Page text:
Tuia – Encounters 250, the national commemoration which will mark 250 years since the first onshore meetings between Māori and Europeans has been given a $3.5 million funding boost, Acting Minister for Arts, Culture and Heritage Carmel Sepuloni announced today.
“This commemoration will acknowledge this pivotal moment in our nation’s history when James Cook and Tahitian chief and navigator Tupaia arrived on the Endeavour in 1769. Likewise, it will recognise the extraordinary feats of Pacific voyagers who reached and settled in Aotearoa many years earlier,” Carmel Sepuloni said.
The additional funding will support a national voyaging event, the scale of which is unprecedented. The voyage, which will take place from October to December 2019 visiting up to 19 communities across Aotearoa, will involve a flotilla of vessels including waka hourua, a Tahitian vaka, tall ships and the New Zealand Navy. Government is also working to secure the Endeavour replica as part of the flotilla.
“The event will promote the exceptional feats of Pacific, Māori and European voyaging that brought us together as a nation and provide us with an opportunity to reflect on our history of migration and settlement.
“Tuia 250 will enable communities across the country to share the distinctive stories of their regions – giving voice to seldom heard accounts of our past to engage and inspire current and future generations.
“Up to 600 young people will have the opportunity to be involved while the vessels are at sea, and there will be both a national education programme for schools, led by the Ministry of Education, and a supporting community education programme.”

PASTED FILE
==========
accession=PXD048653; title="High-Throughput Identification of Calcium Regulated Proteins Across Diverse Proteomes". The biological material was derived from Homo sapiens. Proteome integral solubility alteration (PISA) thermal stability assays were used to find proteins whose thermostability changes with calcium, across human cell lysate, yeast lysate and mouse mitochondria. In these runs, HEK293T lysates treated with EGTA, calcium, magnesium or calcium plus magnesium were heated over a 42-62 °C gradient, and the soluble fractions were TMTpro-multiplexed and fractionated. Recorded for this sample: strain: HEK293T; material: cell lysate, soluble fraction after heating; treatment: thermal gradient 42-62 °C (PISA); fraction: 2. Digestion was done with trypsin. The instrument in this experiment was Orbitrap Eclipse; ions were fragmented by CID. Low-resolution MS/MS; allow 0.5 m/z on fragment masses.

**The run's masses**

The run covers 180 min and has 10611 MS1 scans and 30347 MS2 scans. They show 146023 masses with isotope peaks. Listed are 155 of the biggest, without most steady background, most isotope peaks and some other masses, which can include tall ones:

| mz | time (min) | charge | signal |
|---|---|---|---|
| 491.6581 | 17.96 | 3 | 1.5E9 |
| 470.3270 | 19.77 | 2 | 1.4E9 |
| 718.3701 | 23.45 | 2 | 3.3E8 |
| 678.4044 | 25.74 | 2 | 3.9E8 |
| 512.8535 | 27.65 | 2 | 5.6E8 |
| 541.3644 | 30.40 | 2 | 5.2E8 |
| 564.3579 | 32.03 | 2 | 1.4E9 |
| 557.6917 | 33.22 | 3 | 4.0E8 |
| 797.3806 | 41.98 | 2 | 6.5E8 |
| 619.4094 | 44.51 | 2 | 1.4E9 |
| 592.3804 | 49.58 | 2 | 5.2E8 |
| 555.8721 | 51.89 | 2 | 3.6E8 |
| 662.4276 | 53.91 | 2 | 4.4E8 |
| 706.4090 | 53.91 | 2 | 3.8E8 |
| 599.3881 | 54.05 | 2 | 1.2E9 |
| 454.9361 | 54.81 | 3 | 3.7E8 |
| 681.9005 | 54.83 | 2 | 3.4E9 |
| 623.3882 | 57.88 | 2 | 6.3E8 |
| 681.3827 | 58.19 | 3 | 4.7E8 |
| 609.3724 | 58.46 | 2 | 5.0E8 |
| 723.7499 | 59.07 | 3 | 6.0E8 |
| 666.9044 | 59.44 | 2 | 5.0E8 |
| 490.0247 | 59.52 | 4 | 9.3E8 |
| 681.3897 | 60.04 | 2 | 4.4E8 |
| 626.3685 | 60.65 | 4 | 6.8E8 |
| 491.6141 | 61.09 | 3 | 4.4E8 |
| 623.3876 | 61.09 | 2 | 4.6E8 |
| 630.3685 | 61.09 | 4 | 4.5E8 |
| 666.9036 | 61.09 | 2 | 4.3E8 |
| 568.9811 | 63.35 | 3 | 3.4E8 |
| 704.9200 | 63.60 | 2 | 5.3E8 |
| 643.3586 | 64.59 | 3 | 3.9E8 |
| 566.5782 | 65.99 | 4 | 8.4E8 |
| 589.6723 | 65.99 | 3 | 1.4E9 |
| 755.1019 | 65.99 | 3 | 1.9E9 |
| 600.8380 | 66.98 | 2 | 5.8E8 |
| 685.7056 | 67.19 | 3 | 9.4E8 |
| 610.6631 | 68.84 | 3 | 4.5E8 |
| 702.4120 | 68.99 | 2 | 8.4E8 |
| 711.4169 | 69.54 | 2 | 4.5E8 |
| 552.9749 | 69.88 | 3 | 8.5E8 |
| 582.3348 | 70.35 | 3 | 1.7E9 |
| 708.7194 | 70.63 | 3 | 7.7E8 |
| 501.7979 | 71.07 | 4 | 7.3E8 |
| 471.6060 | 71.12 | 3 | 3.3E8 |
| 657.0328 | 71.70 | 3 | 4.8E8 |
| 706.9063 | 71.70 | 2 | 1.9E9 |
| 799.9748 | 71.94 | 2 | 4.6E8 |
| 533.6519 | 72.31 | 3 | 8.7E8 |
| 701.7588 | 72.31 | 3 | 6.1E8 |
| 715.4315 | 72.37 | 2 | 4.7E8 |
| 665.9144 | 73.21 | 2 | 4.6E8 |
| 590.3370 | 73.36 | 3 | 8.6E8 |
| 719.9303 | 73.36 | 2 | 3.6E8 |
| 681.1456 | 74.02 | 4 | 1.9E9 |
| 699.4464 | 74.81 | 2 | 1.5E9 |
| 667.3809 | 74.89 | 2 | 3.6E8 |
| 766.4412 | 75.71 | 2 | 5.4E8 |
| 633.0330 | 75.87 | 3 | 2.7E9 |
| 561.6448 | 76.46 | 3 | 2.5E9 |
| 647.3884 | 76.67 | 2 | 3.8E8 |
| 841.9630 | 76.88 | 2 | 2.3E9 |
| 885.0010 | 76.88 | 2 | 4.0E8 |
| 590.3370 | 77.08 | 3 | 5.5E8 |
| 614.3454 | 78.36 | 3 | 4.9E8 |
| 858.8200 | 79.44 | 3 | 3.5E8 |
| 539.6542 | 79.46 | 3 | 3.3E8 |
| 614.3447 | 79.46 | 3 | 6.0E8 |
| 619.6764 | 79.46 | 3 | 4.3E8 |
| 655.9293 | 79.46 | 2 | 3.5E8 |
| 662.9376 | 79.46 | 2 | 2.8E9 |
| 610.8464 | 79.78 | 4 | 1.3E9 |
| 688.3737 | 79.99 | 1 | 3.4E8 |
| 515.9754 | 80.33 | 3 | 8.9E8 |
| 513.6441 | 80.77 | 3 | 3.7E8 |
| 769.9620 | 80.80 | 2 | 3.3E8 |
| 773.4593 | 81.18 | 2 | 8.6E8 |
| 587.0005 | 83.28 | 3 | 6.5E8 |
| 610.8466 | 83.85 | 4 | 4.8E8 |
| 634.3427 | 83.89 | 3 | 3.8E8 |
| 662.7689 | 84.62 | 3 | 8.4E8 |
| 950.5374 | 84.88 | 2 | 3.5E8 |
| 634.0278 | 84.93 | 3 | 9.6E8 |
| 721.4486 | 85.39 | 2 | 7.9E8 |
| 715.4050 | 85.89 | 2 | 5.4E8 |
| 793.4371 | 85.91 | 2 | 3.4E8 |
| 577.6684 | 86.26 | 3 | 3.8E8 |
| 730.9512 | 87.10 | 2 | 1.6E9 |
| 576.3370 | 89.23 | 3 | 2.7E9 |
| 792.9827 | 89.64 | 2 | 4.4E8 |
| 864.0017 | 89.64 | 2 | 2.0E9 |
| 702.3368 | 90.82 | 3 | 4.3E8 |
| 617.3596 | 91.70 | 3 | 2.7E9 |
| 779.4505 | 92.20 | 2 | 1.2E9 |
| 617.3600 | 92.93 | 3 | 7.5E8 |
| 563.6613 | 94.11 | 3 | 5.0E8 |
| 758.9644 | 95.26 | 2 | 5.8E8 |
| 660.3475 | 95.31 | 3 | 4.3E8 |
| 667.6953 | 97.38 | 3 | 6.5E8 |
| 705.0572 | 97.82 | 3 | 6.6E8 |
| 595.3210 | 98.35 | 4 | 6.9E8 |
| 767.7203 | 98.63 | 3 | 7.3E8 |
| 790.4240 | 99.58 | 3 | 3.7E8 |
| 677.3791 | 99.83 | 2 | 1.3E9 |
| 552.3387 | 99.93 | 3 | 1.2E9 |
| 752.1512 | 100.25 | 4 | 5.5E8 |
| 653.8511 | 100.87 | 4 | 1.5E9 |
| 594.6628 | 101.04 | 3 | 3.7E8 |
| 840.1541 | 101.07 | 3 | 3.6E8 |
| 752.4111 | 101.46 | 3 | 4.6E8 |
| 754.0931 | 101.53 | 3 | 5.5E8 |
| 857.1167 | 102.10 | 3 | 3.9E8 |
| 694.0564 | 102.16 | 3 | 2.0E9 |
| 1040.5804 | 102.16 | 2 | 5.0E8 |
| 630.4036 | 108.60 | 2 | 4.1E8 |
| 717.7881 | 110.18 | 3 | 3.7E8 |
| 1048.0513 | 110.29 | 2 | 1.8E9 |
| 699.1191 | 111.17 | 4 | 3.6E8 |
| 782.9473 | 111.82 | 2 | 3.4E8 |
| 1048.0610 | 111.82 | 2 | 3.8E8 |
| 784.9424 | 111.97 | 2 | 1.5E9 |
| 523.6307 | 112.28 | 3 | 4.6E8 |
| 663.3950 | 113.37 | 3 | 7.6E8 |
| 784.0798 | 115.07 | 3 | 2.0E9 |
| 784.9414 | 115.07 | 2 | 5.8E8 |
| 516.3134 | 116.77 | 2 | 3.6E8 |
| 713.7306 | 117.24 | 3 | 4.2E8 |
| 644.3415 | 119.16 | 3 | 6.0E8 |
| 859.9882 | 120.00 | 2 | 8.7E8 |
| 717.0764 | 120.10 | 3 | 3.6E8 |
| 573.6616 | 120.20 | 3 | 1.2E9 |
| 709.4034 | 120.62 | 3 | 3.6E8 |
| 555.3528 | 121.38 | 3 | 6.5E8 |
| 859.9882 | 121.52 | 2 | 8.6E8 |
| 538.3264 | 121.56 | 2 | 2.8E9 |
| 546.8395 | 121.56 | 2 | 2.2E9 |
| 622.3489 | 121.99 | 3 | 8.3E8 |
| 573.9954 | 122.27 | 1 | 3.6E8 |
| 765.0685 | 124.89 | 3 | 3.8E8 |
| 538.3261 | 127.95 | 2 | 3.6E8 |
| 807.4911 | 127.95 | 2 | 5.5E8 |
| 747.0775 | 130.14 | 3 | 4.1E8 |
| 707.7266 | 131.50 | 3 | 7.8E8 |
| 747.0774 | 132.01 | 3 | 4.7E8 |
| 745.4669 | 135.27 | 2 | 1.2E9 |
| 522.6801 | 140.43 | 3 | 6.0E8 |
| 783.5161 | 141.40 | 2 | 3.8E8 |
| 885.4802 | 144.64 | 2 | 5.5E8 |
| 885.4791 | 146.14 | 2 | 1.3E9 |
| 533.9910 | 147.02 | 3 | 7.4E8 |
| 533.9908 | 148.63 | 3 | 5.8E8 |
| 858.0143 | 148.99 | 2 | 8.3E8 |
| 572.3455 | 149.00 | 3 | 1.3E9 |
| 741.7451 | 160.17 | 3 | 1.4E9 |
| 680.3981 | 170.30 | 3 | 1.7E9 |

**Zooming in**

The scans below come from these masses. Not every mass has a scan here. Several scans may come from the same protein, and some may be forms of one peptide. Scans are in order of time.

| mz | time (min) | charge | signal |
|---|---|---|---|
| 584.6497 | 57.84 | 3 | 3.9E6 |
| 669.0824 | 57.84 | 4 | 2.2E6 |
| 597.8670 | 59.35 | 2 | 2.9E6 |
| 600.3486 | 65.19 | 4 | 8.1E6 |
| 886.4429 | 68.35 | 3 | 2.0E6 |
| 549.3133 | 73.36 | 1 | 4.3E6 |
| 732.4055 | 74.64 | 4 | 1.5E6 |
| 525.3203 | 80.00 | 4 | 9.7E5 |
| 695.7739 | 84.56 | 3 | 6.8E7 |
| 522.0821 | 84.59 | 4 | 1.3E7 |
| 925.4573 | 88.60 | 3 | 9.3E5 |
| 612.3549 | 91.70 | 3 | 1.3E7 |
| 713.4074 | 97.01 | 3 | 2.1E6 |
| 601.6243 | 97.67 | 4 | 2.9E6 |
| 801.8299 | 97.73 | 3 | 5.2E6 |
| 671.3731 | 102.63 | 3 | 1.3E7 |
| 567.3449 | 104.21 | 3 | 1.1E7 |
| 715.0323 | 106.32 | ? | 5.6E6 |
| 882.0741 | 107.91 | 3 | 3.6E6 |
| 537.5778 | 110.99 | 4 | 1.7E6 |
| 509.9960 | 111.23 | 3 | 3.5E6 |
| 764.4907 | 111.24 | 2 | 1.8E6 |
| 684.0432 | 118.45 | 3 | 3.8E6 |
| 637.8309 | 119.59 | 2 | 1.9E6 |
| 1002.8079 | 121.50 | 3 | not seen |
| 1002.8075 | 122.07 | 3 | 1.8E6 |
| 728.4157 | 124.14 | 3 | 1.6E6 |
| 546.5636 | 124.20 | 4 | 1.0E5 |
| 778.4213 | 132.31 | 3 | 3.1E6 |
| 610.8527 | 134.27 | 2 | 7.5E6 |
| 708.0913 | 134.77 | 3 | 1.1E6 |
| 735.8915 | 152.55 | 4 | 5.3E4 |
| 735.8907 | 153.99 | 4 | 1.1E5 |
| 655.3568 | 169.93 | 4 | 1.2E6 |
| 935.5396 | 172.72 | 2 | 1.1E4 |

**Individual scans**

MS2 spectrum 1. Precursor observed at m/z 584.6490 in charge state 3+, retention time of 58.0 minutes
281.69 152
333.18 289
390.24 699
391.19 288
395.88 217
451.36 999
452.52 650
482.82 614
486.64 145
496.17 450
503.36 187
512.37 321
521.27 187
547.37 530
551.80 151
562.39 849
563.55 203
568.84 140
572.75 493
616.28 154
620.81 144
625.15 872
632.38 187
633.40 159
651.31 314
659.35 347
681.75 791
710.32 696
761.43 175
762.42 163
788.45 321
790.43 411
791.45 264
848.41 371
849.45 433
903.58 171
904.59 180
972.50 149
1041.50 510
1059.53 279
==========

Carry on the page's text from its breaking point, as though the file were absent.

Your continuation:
The regional commemoration programmes are being developed and delivered by four charitable trusts in the four areas of Aotearoa New Zealand where Māori and Europeans first met during the 1769 voyage: Te Hā 1769 Sestercentennial Trust in Gisborne/Tairāwhiti; Te Au Mārie 1769 Sestercentennial Charitable Trust in the Bay of Islands, Te Tai Tokerau/Northland; Mercury 250th Anniversary Trust in the Coromandel; and Tōtaranui 250 Trust in Marlborough.
$13.5 million has been committed in total to the commemoration, with an additional $9m available for community-led events and projects that align with the Tuia 250 kaupapa through the Lottery Tuia Encounters 250 fund.
“Preparations for the commemoration are well underway. Iwi, community leaders, historians, artists and environmental leaders are developing regional events and legacy programmes that will have long-term benefits for their communities.
“There will be many opportunities for people to get involved and I encourage all New Zealanders to take part in their local commemoration events next year,” Carmel Sepuloni said.
Published on 27th July 2018